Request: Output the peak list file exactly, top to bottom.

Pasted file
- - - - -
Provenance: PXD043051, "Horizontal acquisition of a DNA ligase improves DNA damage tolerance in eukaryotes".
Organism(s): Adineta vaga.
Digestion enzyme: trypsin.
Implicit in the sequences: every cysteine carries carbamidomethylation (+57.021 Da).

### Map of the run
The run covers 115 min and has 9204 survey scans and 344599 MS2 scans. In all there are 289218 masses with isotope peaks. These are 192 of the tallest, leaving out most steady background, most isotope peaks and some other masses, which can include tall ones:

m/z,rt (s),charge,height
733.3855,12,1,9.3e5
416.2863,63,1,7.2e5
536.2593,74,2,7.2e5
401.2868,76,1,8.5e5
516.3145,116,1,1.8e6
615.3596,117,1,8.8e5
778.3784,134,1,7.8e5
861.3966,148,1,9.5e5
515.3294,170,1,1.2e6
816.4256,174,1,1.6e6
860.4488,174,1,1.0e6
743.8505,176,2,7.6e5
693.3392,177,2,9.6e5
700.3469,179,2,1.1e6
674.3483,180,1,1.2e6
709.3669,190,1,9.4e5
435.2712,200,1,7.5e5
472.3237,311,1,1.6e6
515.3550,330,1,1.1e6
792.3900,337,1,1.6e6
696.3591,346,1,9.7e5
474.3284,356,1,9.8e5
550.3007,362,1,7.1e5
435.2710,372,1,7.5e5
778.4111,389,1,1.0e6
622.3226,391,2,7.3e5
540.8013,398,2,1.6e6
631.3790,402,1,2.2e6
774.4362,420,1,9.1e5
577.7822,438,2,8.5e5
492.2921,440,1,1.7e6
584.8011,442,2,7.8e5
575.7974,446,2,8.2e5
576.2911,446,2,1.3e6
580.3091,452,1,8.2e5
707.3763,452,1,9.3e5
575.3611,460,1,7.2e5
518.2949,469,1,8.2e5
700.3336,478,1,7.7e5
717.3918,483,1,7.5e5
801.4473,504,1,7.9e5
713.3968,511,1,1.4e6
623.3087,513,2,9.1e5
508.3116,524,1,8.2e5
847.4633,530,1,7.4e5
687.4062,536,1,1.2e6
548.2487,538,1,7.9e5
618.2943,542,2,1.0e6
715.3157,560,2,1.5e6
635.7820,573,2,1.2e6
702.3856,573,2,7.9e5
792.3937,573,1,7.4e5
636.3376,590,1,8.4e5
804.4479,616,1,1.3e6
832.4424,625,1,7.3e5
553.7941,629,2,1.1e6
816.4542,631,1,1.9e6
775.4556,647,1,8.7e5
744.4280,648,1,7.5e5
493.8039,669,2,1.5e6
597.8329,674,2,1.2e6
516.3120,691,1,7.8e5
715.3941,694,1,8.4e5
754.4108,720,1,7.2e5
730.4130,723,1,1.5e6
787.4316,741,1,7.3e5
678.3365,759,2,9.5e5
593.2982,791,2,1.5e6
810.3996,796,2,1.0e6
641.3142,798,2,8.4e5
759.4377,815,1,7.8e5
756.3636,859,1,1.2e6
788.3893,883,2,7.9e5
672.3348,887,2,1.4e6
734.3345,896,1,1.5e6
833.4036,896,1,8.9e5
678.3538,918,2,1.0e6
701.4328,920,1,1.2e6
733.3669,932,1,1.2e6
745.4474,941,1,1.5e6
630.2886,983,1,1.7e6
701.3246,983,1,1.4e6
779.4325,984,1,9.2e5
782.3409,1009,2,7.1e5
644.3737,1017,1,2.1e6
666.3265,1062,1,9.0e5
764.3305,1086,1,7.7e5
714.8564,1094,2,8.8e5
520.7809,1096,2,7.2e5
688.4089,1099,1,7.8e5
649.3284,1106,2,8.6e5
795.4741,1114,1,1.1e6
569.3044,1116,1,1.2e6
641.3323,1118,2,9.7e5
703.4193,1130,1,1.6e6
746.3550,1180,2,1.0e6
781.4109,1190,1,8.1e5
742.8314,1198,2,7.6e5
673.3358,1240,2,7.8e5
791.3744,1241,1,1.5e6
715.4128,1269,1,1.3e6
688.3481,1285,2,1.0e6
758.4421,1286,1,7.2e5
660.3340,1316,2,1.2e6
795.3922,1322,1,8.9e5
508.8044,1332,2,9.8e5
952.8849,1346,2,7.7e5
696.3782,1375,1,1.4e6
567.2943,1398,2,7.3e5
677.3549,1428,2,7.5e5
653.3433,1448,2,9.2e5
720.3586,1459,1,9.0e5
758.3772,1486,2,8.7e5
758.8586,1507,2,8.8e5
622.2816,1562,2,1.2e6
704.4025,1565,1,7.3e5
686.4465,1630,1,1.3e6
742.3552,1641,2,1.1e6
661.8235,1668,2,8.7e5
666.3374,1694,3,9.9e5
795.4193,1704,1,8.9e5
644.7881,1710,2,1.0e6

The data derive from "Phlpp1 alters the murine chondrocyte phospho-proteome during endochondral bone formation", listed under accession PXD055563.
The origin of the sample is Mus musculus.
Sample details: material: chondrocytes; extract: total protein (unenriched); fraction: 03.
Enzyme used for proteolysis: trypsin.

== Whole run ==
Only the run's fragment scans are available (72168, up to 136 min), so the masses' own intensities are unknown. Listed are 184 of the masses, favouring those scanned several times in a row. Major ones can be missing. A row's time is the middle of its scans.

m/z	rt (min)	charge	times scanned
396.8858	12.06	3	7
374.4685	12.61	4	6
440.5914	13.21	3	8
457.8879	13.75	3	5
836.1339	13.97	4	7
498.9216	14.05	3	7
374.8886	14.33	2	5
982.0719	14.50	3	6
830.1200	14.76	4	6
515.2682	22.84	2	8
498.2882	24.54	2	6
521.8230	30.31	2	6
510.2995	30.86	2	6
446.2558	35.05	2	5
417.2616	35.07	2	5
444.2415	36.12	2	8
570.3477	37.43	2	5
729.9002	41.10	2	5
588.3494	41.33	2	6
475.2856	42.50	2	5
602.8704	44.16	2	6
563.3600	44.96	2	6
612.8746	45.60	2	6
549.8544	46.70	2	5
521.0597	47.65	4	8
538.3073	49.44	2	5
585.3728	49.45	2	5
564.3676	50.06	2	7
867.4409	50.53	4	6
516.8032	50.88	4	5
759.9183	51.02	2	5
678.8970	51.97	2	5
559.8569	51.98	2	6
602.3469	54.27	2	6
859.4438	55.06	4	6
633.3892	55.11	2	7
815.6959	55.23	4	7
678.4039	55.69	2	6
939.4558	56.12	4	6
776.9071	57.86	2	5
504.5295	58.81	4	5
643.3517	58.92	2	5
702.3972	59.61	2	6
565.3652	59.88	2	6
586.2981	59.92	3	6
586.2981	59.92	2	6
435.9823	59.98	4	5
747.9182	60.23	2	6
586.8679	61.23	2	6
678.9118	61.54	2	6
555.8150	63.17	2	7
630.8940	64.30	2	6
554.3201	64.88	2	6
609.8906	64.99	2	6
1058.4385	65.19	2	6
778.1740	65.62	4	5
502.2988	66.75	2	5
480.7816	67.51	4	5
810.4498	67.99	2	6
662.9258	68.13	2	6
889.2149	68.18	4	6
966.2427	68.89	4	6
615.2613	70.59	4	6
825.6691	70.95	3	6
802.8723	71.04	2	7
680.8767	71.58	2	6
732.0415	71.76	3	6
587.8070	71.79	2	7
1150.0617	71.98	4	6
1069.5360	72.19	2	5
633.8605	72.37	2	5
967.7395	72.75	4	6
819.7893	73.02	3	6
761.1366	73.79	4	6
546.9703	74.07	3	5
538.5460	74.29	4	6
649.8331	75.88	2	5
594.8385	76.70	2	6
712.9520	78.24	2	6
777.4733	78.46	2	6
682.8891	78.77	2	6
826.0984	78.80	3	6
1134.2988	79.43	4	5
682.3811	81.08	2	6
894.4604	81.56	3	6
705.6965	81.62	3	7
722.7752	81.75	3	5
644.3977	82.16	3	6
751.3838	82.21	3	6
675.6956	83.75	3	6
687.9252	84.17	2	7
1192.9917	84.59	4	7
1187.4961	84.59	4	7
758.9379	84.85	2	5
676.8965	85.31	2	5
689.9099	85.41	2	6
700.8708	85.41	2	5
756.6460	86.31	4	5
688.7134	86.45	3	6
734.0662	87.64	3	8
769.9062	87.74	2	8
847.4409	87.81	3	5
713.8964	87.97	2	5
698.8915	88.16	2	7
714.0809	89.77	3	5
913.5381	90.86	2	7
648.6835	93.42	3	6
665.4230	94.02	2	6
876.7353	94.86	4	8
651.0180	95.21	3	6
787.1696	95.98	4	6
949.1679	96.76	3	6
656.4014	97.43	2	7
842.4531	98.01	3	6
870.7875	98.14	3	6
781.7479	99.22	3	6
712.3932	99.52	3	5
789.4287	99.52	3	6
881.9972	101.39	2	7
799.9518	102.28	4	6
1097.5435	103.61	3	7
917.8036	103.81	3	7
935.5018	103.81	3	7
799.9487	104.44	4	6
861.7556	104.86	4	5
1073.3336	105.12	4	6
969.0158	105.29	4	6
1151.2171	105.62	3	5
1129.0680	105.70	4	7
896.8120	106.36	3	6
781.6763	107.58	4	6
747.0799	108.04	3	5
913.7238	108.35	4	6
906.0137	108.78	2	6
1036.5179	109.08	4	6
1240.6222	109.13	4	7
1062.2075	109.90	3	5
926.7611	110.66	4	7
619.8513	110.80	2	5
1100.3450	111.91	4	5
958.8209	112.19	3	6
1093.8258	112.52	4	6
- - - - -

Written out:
Provenance: PXD043051, "Horizontal acquisition of a DNA ligase improves DNA damage tolerance in eukaryotes".
Organism(s): Adineta vaga.
Digestion enzyme: trypsin.
Implicit in the sequences: every cysteine carries carbamidomethylation (+57.021 Da).

### Map of the run
The run covers 115 min and has 9204 survey scans and 344599 MS2 scans. In all there are 289218 masses with isotope peaks. These are 192 of the tallest, leaving out most steady background, most isotope peaks and some other masses, which can include tall ones:

m/z,rt (s),charge,height
733.3855,12,1,9.3e5
416.2863,63,1,7.2e5
536.2593,74,2,7.2e5
401.2868,76,1,8.5e5
516.3145,116,1,1.8e6
615.3596,117,1,8.8e5
778.3784,134,1,7.8e5
861.3966,148,1,9.5e5
515.3294,170,1,1.2e6
816.4256,174,1,1.6e6
860.4488,174,1,1.0e6
743.8505,176,2,7.6e5
693.3392,177,2,9.6e5
700.3469,179,2,1.1e6
674.3483,180,1,1.2e6
709.3669,190,1,9.4e5
435.2712,200,1,7.5e5
472.3237,311,1,1.6e6
515.3550,330,1,1.1e6
792.3900,337,1,1.6e6
696.3591,346,1,9.7e5
474.3284,356,1,9.8e5
550.3007,362,1,7.1e5
435.2710,372,1,7.5e5
778.4111,389,1,1.0e6
622.3226,391,2,7.3e5
540.8013,398,2,1.6e6
631.3790,402,1,2.2e6
774.4362,420,1,9.1e5
577.7822,438,2,8.5e5
492.2921,440,1,1.7e6
584.8011,442,2,7.8e5
575.7974,446,2,8.2e5
576.2911,446,2,1.3e6
580.3091,452,1,8.2e5
707.3763,452,1,9.3e5
575.3611,460,1,7.2e5
518.2949,469,1,8.2e5
700.3336,478,1,7.7e5
717.3918,483,1,7.5e5
801.4473,504,1,7.9e5
713.3968,511,1,1.4e6
623.3087,513,2,9.1e5
508.3116,524,1,8.2e5
847.4633,530,1,7.4e5
687.4062,536,1,1.2e6
548.2487,538,1,7.9e5
618.2943,542,2,1.0e6
715.3157,560,2,1.5e6
635.7820,573,2,1.2e6
702.3856,573,2,7.9e5
792.3937,573,1,7.4e5
636.3376,590,1,8.4e5
804.4479,616,1,1.3e6
832.4424,625,1,7.3e5
553.7941,629,2,1.1e6
816.4542,631,1,1.9e6
775.4556,647,1,8.7e5
744.4280,648,1,7.5e5
493.8039,669,2,1.5e6
597.8329,674,2,1.2e6
516.3120,691,1,7.8e5
715.3941,694,1,8.4e5
754.4108,720,1,7.2e5
730.4130,723,1,1.5e6
787.4316,741,1,7.3e5
678.3365,759,2,9.5e5
593.2982,791,2,1.5e6
810.3996,796,2,1.0e6
641.3142,798,2,8.4e5
759.4377,815,1,7.8e5
756.3636,859,1,1.2e6
788.3893,883,2,7.9e5
672.3348,887,2,1.4e6
734.3345,896,1,1.5e6
833.4036,896,1,8.9e5
678.3538,918,2,1.0e6
701.4328,920,1,1.2e6
733.3669,932,1,1.2e6
745.4474,941,1,1.5e6
630.2886,983,1,1.7e6
701.3246,983,1,1.4e6
779.4325,984,1,9.2e5
782.3409,1009,2,7.1e5
644.3737,1017,1,2.1e6
666.3265,1062,1,9.0e5
764.3305,1086,1,7.7e5
714.8564,1094,2,8.8e5
520.7809,1096,2,7.2e5
688.4089,1099,1,7.8e5
649.3284,1106,2,8.6e5
795.4741,1114,1,1.1e6
569.3044,1116,1,1.2e6
641.3323,1118,2,9.7e5
703.4193,1130,1,1.6e6
746.3550,1180,2,1.0e6
781.4109,1190,1,8.1e5
742.8314,1198,2,7.6e5
673.3358,1240,2,7.8e5
791.3744,1241,1,1.5e6
715.4128,1269,1,1.3e6
688.3481,1285,2,1.0e6
758.4421,1286,1,7.2e5
660.3340,1316,2,1.2e6
795.3922,1322,1,8.9e5
508.8044,1332,2,9.8e5
952.8849,1346,2,7.7e5
696.3782,1375,1,1.4e6
567.2943,1398,2,7.3e5
677.3549,1428,2,7.5e5
653.3433,1448,2,9.2e5
720.3586,1459,1,9.0e5
758.3772,1486,2,8.7e5
758.8586,1507,2,8.8e5
622.2816,1562,2,1.2e6
704.4025,1565,1,7.3e5
686.4465,1630,1,1.3e6
742.3552,1641,2,1.1e6
661.8235,1668,2,8.7e5
666.3374,1694,3,9.9e5
795.4193,1704,1,8.9e5
644.7881,1710,2,1.0e6

The data derive from "Phlpp1 alters the murine chondrocyte phospho-proteome during endochondral bone formation", listed under accession PXD055563.
The origin of the sample is Mus musculus.
Sample details: material: chondrocytes; extract: total protein (unenriched); fraction: 03.
Enzyme used for proteolysis: trypsin.

== Whole run ==
Only the run's fragment scans are available (72168, up to 136 min), so the masses' own intensities are unknown. Listed are 184 of the masses, favouring those scanned several times in a row. Major ones can be missing. A row's time is the middle of its scans.

m/z	rt (min)	charge	times scanned
396.8858	12.06	3	7
374.4685	12.61	4	6
440.5914	13.21	3	8
457.8879	13.75	3	5
836.1339	13.97	4	7
498.9216	14.05	3	7
374.8886	14.33	2	5
982.0719	14.50	3	6
830.1200	14.76	4	6
515.2682	22.84	2	8
498.2882	24.54	2	6
521.8230	30.31	2	6
510.2995	30.86	2	6
446.2558	35.05	2	5
417.2616	35.07	2	5
444.2415	36.12	2	8
570.3477	37.43	2	5
729.9002	41.10	2	5
588.3494	41.33	2	6
475.2856	42.50	2	5
602.8704	44.16	2	6
563.3600	44.96	2	6
612.8746	45.60	2	6
549.8544	46.70	2	5
521.0597	47.65	4	8
538.3073	49.44	2	5
585.3728	49.45	2	5
564.3676	50.06	2	7
867.4409	50.53	4	6
516.8032	50.88	4	5
759.9183	51.02	2	5
678.8970	51.97	2	5
559.8569	51.98	2	6
602.3469	54.27	2	6
859.4438	55.06	4	6
633.3892	55.11	2	7
815.6959	55.23	4	7
678.4039	55.69	2	6
939.4558	56.12	4	6
776.9071	57.86	2	5
504.5295	58.81	4	5
643.3517	58.92	2	5
702.3972	59.61	2	6
565.3652	59.88	2	6
586.2981	59.92	3	6
586.2981	59.92	2	6
435.9823	59.98	4	5
747.9182	60.23	2	6
586.8679	61.23	2	6
678.9118	61.54	2	6
555.8150	63.17	2	7
630.8940	64.30	2	6
554.3201	64.88	2	6
609.8906	64.99	2	6
1058.4385	65.19	2	6
778.1740	65.62	4	5
502.2988	66.75	2	5
480.7816	67.51	4	5
810.4498	67.99	2	6
662.9258	68.13	2	6
889.2149	68.18	4	6
966.2427	68.89	4	6
615.2613	70.59	4	6
825.6691	70.95	3	6
802.8723	71.04	2	7
680.8767	71.58	2	6
732.0415	71.76	3	6
587.8070	71.79	2	7
1150.0617	71.98	4	6
1069.5360	72.19	2	5
633.8605	72.37	2	5
967.7395	72.75	4	6
819.7893	73.02	3	6
761.1366	73.79	4	6
546.9703	74.07	3	5
538.5460	74.29	4	6
649.8331	75.88	2	5
594.8385	76.70	2	6
712.9520	78.24	2	6
777.4733	78.46	2	6
682.8891	78.77	2	6
826.0984	78.80	3	6
1134.2988	79.43	4	5
682.3811	81.08	2	6
894.4604	81.56	3	6
705.6965	81.62	3	7
722.7752	81.75	3	5
644.3977	82.16	3	6
751.3838	82.21	3	6
675.6956	83.75	3	6
687.9252	84.17	2	7
1192.9917	84.59	4	7
1187.4961	84.59	4	7
758.9379	84.85	2	5
676.8965	85.31	2	5
689.9099	85.41	2	6
700.8708	85.41	2	5
756.6460	86.31	4	5
688.7134	86.45	3	6
734.0662	87.64	3	8
769.9062	87.74	2	8
847.4409	87.81	3	5
713.8964	87.97	2	5
698.8915	88.16	2	7
714.0809	89.77	3	5
913.5381	90.86	2	7
648.6835	93.42	3	6
665.4230	94.02	2	6
876.7353	94.86	4	8
651.0180	95.21	3	6
787.1696	95.98	4	6
949.1679	96.76	3	6
656.4014	97.43	2	7
842.4531	98.01	3	6
870.7875	98.14	3	6
781.7479	99.22	3	6
712.3932	99.52	3	5
789.4287	99.52	3	6
881.9972	101.39	2	7
799.9518	102.28	4	6
1097.5435	103.61	3	7
917.8036	103.81	3	7
935.5018	103.81	3	7
799.9487	104.44	4	6
861.7556	104.86	4	5
1073.3336	105.12	4	6
969.0158	105.29	4	6
1151.2171	105.62	3	5
1129.0680	105.70	4	7
896.8120	106.36	3	6
781.6763	107.58	4	6
747.0799	108.04	3	5
913.7238	108.35	4	6
906.0137	108.78	2	6
1036.5179	109.08	4	6
1240.6222	109.13	4	7
1062.2075	109.90	3	5
926.7611	110.66	4	7
619.8513	110.80	2	5
1100.3450	111.91	4	5
958.8209	112.19	3	6
1093.8258	112.52	4	6